What We Do

Water, Sanitation & Hygiene

Strategy Overview


Users with membership cards at a community toilet for women in an urban slum in Pune, India.

our goal:

to enable universal access to sustainable sanitation services by supporting the development of radically new sanitation technologies as well as markets for new sanitation products and services.

The Challenge

At A Glance

 In the developing world, 2.5 billion people practice open defecation or lack adequate sanitation facilities; an additional 2.1 billion urban residents use facilities that do not safely dispose of human waste.

Poor sanitation contributes to about 700,000 child deaths from diarrhea each year.

Improved sanitation—including waste treatment and resource recovery—is essential to a healthy and sustainable future for the developing world.

The foundation focuses on groundbreaking innovations in sanitation technology and new ways to deliver sanitation products and services, particularly in densely populated areas of South Asia and Sub-Saharan Africa.

Our Water, Sanitation & Hygiene strategy is led by Brian Arbogast, director, and is part of the foundation’s Global Development Division.

The need for better sanitation in the developing world is clear. Forty percent of the world’s population—2.5 billion people—practice open defecation or lack adequate sanitation facilities, and the consequences can be devastating for human health as well as the environment. Even in urban areas, where household and communal toilets are more prevalent, over 2 billion people use toilets connected to septic tanks that are not safely emptied or use other systems that discharge raw sewage into open drains or surface waters.

Poor sanitation contributes to about 700,000 child deaths from diarrhea each year. Chronic diarrhea can hinder child development by impeding the absorption of essential nutrients and reducing the effectiveness of life-saving vaccines.

Creating sanitation infrastructure and public services that work for everyone and that keep waste out of the environment is a major challenge. The toilets, sewers, and wastewater treatment systems used in the developed world require vast amounts of land, energy, and water, and they are expensive to build, maintain and operate. Existing alternatives that are less expensive are often unappealing because they don’t kill disease-causing pathogens, have impractical designs, or retain odors and attract insects.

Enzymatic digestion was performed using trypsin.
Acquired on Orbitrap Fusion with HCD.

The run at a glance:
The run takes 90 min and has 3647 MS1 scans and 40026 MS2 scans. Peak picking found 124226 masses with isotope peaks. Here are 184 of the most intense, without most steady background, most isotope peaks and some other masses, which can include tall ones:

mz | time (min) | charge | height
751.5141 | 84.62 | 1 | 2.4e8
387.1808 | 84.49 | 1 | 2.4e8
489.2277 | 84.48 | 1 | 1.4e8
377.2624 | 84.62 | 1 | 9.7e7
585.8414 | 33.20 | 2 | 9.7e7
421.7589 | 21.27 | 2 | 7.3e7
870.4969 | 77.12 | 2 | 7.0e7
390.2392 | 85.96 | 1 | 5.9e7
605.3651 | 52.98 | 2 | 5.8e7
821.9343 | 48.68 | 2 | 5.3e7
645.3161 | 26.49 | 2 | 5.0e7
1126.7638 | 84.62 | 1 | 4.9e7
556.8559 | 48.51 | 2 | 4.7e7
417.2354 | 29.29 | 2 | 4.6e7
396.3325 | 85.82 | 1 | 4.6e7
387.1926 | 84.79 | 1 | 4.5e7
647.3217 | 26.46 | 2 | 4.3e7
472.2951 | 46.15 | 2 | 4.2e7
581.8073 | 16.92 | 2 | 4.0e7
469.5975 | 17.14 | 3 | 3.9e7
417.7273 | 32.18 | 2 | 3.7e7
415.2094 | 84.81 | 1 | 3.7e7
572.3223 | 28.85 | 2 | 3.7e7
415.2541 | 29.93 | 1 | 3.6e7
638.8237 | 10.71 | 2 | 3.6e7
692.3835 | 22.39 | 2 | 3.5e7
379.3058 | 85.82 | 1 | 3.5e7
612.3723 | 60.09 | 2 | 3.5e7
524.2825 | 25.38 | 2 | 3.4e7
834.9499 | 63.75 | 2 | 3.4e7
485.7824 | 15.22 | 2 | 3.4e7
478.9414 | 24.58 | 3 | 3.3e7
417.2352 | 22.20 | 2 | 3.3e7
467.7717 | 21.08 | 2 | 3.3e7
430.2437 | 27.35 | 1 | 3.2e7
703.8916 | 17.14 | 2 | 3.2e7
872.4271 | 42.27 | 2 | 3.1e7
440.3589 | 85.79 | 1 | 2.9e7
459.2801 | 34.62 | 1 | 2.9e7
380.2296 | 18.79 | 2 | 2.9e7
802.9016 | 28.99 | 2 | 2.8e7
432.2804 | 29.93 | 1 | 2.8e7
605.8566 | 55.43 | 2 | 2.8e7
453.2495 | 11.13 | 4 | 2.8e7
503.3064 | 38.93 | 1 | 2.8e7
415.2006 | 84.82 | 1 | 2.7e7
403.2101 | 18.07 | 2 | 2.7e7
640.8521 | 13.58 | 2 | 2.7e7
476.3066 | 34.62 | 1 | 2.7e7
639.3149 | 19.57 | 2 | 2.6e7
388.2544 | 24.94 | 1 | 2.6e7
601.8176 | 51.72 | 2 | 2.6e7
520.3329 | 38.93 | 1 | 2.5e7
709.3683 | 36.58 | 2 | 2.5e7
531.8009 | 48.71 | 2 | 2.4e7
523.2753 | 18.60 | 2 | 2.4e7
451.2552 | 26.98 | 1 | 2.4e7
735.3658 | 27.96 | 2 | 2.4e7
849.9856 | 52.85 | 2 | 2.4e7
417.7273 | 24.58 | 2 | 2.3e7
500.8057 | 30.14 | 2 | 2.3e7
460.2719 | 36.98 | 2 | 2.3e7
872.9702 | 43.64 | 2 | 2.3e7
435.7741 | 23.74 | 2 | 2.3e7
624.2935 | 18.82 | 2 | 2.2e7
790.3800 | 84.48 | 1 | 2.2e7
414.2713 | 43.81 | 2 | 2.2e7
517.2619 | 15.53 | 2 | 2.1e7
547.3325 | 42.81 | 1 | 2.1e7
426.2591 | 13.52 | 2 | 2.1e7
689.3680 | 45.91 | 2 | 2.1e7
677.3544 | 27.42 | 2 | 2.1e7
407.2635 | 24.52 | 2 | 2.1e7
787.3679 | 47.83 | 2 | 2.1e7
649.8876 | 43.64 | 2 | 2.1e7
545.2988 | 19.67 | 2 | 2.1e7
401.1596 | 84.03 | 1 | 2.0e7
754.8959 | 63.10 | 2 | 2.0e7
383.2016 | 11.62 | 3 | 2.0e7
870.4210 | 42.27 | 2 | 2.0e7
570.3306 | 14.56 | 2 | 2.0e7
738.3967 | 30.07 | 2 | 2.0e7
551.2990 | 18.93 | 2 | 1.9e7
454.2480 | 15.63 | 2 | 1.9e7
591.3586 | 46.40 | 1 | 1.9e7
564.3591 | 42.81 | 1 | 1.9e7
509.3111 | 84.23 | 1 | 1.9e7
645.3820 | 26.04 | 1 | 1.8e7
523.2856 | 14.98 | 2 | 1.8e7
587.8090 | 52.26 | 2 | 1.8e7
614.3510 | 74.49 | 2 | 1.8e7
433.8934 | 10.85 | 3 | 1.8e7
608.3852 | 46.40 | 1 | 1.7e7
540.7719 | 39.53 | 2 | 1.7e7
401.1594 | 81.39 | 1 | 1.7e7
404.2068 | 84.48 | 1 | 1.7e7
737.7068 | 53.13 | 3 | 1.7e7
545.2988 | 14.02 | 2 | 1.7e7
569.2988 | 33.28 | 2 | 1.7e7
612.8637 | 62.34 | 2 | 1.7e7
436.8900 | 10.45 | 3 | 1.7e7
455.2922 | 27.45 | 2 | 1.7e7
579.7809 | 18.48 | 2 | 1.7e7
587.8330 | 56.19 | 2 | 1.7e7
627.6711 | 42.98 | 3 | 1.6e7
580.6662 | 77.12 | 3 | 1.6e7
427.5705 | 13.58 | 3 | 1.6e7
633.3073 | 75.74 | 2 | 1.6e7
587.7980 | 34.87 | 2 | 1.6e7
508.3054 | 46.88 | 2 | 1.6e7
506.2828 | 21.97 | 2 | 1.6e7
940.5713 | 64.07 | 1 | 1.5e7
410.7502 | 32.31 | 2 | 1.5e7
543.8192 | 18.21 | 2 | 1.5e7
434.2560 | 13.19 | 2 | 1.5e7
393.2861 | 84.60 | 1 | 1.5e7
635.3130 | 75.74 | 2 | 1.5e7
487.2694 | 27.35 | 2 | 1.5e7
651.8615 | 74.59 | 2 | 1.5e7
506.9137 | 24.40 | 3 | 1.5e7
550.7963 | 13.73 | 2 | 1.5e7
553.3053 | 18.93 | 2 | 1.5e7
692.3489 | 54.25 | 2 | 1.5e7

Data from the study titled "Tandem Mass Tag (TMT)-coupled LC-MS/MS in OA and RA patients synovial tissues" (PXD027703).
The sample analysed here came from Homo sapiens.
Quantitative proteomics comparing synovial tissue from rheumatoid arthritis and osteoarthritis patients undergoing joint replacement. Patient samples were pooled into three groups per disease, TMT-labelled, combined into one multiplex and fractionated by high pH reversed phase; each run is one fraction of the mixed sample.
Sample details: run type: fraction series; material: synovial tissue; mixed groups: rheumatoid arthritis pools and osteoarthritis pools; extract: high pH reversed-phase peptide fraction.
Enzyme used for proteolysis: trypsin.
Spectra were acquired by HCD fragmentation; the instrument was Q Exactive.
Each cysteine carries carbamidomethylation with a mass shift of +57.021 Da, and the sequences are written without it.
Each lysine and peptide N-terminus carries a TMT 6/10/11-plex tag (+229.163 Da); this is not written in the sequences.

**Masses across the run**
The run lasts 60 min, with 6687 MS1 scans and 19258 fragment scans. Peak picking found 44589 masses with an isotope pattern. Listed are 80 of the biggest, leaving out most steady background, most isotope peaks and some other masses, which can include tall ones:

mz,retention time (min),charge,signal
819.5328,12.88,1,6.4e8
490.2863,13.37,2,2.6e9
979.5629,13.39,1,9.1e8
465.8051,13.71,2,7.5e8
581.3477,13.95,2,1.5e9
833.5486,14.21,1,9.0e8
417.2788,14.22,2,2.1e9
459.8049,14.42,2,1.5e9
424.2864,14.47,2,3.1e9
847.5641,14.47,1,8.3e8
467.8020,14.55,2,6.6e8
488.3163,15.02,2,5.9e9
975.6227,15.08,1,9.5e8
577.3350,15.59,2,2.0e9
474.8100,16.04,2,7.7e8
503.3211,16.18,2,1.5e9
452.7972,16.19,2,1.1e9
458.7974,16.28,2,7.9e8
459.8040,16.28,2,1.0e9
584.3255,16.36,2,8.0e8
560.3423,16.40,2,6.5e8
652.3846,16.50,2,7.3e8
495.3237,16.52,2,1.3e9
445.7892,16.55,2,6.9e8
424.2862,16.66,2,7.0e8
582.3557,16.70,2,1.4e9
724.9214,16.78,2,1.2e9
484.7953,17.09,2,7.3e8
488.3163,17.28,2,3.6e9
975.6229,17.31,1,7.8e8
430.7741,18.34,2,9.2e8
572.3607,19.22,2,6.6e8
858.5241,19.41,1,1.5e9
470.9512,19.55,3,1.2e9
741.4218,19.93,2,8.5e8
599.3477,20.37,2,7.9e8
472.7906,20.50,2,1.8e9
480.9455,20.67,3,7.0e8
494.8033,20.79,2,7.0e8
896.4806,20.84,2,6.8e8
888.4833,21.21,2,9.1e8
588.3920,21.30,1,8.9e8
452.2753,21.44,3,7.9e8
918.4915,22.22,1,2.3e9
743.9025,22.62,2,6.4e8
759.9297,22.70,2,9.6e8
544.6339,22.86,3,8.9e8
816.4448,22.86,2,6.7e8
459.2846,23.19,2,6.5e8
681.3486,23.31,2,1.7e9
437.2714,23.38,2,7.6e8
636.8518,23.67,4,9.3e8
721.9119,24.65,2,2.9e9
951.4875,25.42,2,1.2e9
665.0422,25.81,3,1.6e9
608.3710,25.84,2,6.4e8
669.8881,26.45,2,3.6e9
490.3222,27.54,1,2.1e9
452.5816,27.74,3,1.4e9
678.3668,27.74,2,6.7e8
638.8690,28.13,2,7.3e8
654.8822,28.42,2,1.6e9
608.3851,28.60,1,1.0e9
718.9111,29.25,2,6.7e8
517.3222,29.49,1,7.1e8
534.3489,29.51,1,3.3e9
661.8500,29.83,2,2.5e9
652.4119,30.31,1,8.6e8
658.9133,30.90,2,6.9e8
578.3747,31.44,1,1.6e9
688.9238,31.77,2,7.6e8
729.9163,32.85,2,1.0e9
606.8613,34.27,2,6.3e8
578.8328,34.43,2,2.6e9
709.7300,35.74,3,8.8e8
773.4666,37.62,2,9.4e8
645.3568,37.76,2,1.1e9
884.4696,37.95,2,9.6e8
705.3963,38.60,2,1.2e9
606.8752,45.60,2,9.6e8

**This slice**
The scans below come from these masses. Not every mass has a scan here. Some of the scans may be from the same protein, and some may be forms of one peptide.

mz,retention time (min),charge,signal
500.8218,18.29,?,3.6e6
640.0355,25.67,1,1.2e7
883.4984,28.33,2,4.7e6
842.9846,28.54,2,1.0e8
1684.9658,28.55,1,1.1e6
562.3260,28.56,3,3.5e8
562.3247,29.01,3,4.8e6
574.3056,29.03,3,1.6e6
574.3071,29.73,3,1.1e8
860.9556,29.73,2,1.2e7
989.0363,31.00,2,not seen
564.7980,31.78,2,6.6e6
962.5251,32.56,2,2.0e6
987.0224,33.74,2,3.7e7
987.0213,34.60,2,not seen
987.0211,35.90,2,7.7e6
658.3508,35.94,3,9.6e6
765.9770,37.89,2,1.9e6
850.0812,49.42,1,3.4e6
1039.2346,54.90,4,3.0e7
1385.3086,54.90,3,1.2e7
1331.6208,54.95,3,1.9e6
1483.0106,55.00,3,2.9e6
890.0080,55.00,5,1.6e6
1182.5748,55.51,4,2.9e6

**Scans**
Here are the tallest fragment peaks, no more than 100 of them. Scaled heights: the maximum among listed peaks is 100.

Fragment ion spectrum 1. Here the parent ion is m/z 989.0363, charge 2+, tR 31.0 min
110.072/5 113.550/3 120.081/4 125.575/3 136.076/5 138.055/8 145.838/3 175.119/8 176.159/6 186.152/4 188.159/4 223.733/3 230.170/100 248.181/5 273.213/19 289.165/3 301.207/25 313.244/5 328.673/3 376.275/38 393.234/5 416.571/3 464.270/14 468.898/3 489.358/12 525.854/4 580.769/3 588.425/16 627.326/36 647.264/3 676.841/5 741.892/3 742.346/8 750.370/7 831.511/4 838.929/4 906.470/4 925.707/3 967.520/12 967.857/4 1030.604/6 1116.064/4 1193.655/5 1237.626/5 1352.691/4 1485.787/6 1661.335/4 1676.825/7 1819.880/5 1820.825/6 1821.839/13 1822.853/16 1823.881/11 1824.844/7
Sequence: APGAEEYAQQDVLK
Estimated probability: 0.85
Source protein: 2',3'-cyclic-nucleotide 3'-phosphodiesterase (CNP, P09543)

The Opportunity

By improving how we deal with human waste, we can save lives, improve child health, and ensure greater dignity, privacy, and personal safety, particularly for women and girls. Better sanitation also contributes to economic development, delivering up to $5 in social and economic benefits for every $1 invested through increased productivity, reduced healthcare costs, and prevention of illness, disability, and early death.  

Emptying a pit latrine in an apartment block in Nairobi, Kenya.

Solving the sanitation challenge in the developing world will require radically new innovations that are deployable on a large scale. Innovation is especially needed in densely populated areas, where billions of people are only capturing and storing their waste, with no sustainable way to handle it once their on-site storage—such as a septic tank or latrine pit—fills up.

Groundbreaking improvements in toilet design, pit emptying, and sludge treatment, as well as new ways to reuse waste, can help governments and their partners meet the enormous challenge of providing quality public sanitation services.

Our Strategy

The Bill & Melinda Gates Foundation’s Water, Sanitation & Hygiene program focuses on developing innovative approaches and technologies that can lead to radical and sustainable improvements in sanitation in the developing world.

A sanitation facility in the Kibera slum in Nairobi, Kenya, that was built by a public-private partnership to improve urban sanitation.

This requires understanding issues across the entire sanitation service chain, including waste containment (toilets), emptying (of pits and septic tanks), transportation (to sewage treatment facilities), waste treatment, and disposal/reuse.

Because the innovations we support can be most immediately valuable in densely populated areas, our main focus is on urban sanitation. Our priorities include developing non-sewered sanitation approaches, identifying new delivery models, and advocating for public policies that support improved sanitation in densely populated areas.

Ultimately, better sanitation will be a key to ensuring healthy, sustainable cities in the developing world, and the approaches that prove successful can be adapted and extended to rural communities.